Ground Cable Strain Relief

Introduction: Ground Cable Strain Relief

About: I miss the days when magazines like Popular Mechanics had all sorts of DIY projects for making and repairing just about everything. I am enjoying posting things I have learned and done since I got my first to…

My stick welder has a cast bronze ground clamp. There is no strain relief for the heavy copper wire made of very fine strands. I have wanted a strain relief to keep the cable from fraying where it bends sharply as it comes out of the ground clamp. Below is the idea that came to me.

Tools

  • Hacksaw
  • Drill and bit
  • Measuring tools
  • Vise
  • Countersink bit
  • MIG welder
  • Slip-joint pliers
  • Dremel tool and grinding stone
  • File

Materials

  • 3/4 inch thinwall electrical conduit
  • 3/4 inch flexible conduit, also known as BMX
  • Plastic electrical tape

Step 1: Mark Thinwall Conduit for Drilling

Cut a piece of 3/4 inch thinwall conduit to about 3 inches in length. 3/4 inch is very close to the diameter of my bronze ground clamp where the cable attaches to it. I marked the center of the lug screw on the conduit. The conduit will need to fit around the raised part of the lug to secure it so it cannot pull off of the clamp.

Step 2: Make Hole for the Raised Part of the Clamp

i need a hole 7/8 inch in diameter. A step drill bit is too long. I do not want the hole to go through the opposite side. I decided to drill a pilot hole and enlarge it with a 3/4 inch countersink bit. It chattered too much to use a drill press. I carefully used a hand drill. I used a Dremel tool with a grinding stone to enlarge the hole to 7/8 inch.

Step 3: Make Saw Kerfs

I used a hacksaw to make kerfs as shown in the photo.

Step 4: Fit Thinwall to Ground Clamp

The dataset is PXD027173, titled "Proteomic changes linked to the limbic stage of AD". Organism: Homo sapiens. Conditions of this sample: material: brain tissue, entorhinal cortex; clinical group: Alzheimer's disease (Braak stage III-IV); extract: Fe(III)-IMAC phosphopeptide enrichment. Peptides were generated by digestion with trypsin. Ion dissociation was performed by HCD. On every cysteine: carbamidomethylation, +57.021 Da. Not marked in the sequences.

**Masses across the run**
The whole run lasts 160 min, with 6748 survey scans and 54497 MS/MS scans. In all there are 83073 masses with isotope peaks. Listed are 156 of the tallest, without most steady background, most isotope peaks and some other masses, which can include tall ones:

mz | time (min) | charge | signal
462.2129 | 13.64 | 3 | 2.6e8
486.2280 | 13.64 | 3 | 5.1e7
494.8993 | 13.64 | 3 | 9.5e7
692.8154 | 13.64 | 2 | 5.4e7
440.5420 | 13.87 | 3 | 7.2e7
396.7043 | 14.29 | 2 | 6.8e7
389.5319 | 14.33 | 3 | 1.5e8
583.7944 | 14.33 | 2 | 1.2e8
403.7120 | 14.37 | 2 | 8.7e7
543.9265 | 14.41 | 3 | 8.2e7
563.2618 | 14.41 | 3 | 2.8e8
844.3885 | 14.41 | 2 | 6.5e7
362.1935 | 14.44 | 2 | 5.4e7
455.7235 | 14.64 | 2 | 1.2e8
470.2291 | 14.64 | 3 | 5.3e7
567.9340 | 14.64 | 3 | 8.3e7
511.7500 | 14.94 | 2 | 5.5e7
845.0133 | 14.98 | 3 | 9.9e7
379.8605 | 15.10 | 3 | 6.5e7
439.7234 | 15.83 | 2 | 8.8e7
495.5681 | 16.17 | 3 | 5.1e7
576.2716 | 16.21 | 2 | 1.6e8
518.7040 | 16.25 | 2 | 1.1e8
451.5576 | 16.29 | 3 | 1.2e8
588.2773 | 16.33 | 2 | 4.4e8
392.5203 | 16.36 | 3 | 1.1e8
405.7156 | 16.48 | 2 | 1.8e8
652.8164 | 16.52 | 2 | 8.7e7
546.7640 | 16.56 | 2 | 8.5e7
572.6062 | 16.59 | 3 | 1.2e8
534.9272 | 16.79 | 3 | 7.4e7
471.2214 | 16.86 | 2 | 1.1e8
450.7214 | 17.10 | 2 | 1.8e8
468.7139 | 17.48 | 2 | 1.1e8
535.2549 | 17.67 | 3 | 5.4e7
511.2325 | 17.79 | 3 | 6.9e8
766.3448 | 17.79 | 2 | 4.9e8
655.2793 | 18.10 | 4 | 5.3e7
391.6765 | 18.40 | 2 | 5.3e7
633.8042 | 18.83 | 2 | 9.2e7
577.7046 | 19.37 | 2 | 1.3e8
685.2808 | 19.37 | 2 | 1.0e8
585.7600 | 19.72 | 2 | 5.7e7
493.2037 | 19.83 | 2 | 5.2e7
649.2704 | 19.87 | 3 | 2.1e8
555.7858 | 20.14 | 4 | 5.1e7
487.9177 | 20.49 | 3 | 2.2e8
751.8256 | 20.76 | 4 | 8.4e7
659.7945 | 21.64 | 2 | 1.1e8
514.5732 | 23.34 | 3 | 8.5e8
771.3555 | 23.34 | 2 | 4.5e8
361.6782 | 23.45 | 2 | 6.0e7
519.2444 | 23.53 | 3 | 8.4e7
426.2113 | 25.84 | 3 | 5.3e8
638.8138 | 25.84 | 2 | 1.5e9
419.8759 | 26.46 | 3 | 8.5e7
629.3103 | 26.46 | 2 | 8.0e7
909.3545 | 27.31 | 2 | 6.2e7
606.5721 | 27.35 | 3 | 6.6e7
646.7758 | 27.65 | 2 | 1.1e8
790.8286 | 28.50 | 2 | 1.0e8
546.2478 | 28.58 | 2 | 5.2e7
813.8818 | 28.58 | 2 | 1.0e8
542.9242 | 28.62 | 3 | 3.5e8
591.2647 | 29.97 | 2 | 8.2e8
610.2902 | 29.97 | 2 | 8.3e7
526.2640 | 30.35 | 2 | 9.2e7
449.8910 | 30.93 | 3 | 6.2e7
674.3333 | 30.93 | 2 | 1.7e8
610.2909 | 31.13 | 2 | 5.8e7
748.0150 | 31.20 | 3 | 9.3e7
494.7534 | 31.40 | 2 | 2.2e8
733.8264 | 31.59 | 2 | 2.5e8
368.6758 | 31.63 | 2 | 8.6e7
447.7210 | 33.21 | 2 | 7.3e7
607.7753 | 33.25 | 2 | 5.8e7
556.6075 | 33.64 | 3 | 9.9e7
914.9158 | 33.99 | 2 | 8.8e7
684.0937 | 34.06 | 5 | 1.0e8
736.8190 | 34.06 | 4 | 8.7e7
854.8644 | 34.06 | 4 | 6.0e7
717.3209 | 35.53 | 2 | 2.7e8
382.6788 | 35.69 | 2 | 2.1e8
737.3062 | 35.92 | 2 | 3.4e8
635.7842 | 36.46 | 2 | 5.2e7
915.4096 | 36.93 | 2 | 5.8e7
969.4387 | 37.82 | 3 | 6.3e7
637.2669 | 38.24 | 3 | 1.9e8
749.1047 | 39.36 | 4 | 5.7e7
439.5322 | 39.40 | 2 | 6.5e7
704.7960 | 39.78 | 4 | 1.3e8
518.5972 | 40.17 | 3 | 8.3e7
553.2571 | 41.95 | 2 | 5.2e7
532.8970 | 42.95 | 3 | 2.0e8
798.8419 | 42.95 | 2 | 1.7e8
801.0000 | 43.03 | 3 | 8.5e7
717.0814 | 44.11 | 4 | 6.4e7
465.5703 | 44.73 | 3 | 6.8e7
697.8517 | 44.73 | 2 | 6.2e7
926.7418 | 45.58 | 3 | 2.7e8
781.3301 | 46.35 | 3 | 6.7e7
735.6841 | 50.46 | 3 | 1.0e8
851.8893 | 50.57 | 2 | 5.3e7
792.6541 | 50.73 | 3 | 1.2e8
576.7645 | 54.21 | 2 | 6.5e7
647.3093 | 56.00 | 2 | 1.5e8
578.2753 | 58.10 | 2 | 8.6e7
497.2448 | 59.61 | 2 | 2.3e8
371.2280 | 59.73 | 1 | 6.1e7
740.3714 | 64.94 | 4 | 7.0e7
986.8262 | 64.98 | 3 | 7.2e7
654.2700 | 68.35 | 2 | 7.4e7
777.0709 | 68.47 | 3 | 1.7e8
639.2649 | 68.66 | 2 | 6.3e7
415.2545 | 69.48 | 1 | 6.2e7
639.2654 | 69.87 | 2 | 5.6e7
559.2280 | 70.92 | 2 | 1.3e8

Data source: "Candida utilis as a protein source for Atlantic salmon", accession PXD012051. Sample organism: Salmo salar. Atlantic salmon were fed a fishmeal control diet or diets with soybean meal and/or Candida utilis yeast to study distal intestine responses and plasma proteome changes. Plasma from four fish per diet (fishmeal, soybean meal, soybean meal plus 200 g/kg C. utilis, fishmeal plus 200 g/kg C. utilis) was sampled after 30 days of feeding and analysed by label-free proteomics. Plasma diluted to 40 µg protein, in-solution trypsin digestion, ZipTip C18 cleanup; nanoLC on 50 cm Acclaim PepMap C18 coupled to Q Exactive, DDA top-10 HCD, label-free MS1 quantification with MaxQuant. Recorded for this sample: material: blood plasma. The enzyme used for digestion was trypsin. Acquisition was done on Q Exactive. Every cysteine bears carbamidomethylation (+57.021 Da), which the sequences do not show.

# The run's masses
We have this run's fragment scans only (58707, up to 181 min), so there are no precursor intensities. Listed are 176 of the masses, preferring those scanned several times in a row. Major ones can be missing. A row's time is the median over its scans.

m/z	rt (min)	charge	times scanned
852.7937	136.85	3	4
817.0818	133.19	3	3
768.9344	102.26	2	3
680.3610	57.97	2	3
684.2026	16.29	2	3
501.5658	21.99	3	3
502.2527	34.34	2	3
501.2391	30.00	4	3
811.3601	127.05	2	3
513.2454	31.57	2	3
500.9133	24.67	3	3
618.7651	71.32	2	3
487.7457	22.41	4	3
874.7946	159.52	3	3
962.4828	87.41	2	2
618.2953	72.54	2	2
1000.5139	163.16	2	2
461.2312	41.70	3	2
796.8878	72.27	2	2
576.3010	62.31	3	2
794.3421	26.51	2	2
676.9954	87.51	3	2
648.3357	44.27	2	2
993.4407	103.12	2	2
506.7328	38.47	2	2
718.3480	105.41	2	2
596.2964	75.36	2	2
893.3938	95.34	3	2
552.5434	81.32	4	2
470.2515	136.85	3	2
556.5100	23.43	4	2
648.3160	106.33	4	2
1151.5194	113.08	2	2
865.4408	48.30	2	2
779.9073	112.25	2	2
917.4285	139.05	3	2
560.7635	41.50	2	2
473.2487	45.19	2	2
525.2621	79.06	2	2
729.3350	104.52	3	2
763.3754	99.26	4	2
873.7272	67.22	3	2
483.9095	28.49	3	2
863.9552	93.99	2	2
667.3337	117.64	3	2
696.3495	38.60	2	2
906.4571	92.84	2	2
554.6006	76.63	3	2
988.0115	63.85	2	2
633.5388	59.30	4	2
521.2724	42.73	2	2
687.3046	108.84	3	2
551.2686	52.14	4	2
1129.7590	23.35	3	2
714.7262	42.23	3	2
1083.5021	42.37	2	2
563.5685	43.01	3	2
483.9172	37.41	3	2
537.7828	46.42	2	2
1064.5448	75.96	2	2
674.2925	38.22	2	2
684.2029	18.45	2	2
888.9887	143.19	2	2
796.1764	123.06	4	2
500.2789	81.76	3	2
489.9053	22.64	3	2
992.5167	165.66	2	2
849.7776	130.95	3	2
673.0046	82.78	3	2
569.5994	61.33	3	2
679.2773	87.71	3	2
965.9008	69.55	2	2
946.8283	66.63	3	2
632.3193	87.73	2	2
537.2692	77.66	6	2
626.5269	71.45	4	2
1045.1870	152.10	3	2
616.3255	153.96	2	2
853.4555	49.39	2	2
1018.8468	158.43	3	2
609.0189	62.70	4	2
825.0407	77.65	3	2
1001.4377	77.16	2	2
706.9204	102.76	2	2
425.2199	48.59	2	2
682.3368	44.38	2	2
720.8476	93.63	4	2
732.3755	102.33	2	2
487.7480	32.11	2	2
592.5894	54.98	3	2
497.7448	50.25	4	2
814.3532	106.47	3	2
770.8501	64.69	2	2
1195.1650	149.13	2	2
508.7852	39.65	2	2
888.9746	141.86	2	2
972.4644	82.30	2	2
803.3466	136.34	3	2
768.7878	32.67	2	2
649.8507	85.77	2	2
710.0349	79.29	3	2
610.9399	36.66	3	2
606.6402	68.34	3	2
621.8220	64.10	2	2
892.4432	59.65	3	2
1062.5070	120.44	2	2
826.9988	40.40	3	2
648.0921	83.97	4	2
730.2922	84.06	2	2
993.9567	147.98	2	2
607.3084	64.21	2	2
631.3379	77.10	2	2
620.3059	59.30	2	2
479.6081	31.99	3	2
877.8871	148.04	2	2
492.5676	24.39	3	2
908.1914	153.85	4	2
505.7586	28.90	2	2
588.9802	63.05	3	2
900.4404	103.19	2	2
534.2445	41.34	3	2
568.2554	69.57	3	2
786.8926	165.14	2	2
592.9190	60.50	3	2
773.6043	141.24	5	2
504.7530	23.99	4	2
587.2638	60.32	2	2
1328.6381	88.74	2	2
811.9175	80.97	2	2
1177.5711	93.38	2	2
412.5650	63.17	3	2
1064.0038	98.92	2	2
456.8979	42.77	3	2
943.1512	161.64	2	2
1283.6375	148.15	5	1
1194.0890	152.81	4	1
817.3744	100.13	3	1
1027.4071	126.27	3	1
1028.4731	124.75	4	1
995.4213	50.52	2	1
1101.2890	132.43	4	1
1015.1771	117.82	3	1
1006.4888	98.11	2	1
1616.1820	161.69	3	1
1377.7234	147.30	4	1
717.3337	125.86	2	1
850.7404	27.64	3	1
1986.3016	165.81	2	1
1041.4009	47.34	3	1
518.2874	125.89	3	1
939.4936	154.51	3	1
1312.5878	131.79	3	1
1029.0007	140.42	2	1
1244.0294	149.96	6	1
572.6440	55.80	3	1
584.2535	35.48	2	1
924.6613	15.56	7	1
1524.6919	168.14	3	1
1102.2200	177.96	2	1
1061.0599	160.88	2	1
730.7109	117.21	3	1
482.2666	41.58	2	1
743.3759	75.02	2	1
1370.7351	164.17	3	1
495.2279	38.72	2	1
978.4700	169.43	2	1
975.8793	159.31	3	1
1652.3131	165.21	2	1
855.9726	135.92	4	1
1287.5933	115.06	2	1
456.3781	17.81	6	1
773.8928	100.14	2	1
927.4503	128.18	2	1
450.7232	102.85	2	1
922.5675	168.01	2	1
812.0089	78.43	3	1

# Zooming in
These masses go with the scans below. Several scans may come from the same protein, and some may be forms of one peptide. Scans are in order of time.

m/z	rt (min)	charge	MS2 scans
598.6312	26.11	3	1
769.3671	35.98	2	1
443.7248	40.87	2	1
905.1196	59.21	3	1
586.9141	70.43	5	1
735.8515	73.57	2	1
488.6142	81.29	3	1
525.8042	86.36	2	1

I opened the small kerf so I could insert the lug on the ground clamp into the thinwall conduit. I used a slip-joint pliers to close the conduit around the raised portion of the lug. I used a MIG welder to close the gap. (Try to remove as much of rhe galvanized coating In this area as possible before welding For a better weld.

Step 5: Fit the Flexible Conduit to the Thinwall Conduit

I made the long slit a “T” and inserted the flexible conduit. It was necessary to open the “T” cut a bit. Before welding The flexible conduit to the thinwall conduit (second photo) I squeeze the “T” cut closed again. I welded the “T” cut closed.

Step 6: Insert and Secure the Ground Cable

I bent over the stranded copper cable to make it double thickness where the lug screw is. I fed the ground cable into the flexible conduit and the thinwall conduit. Some twisting, pushing, and patience was needed to get the strands of the cable into the lug hole. The photo shows a generous amount of copper strands ready to be squeezed securely by the lug screw. I put a little oil on the lug screw and secured the cable with it very tightly with an Allen wrench,

Use a file to remove any sharp edges. Some plastic tape where the cable comes out of the flexible conduit could be added.

Step 7: Ready to Use

Admittedly, my strain relief takes more space, but I have never been unable to place a ground clamp because space was lacking. Some option was always available. Notice how bends in the ground cable are nice and gentle.

Step 8: Update

Although this strain relief worked fairly well, the flexible conduit began to separate from itself due to stress. I noticed a coil spring as a strain relief on another welder and decided to copy that. The photo shows the end product. I used 1/8 inch steel rod. I made a ring to fit around the ground clamp and welded its ends closed. I slipped the spring I had chosen onto the ground clamp as far as I could. In order to keep the spring from popping off of the ground clamp, I made a short piece of rod with a hook on one end. I hooked it over a coil in the spring and welded its end to the ring around the ground clamp. See text boxes in the photo. If needed, I can twist the spring to advance it in the hook and make it tighter against the raised terminal on the ground clamp. I had to select from springs available at the hardware store. This spring is the right diameter and length, but would be even better if it flexed just a bit more. Still, it will protect my cable from fraying where the cable enters the ground clamp.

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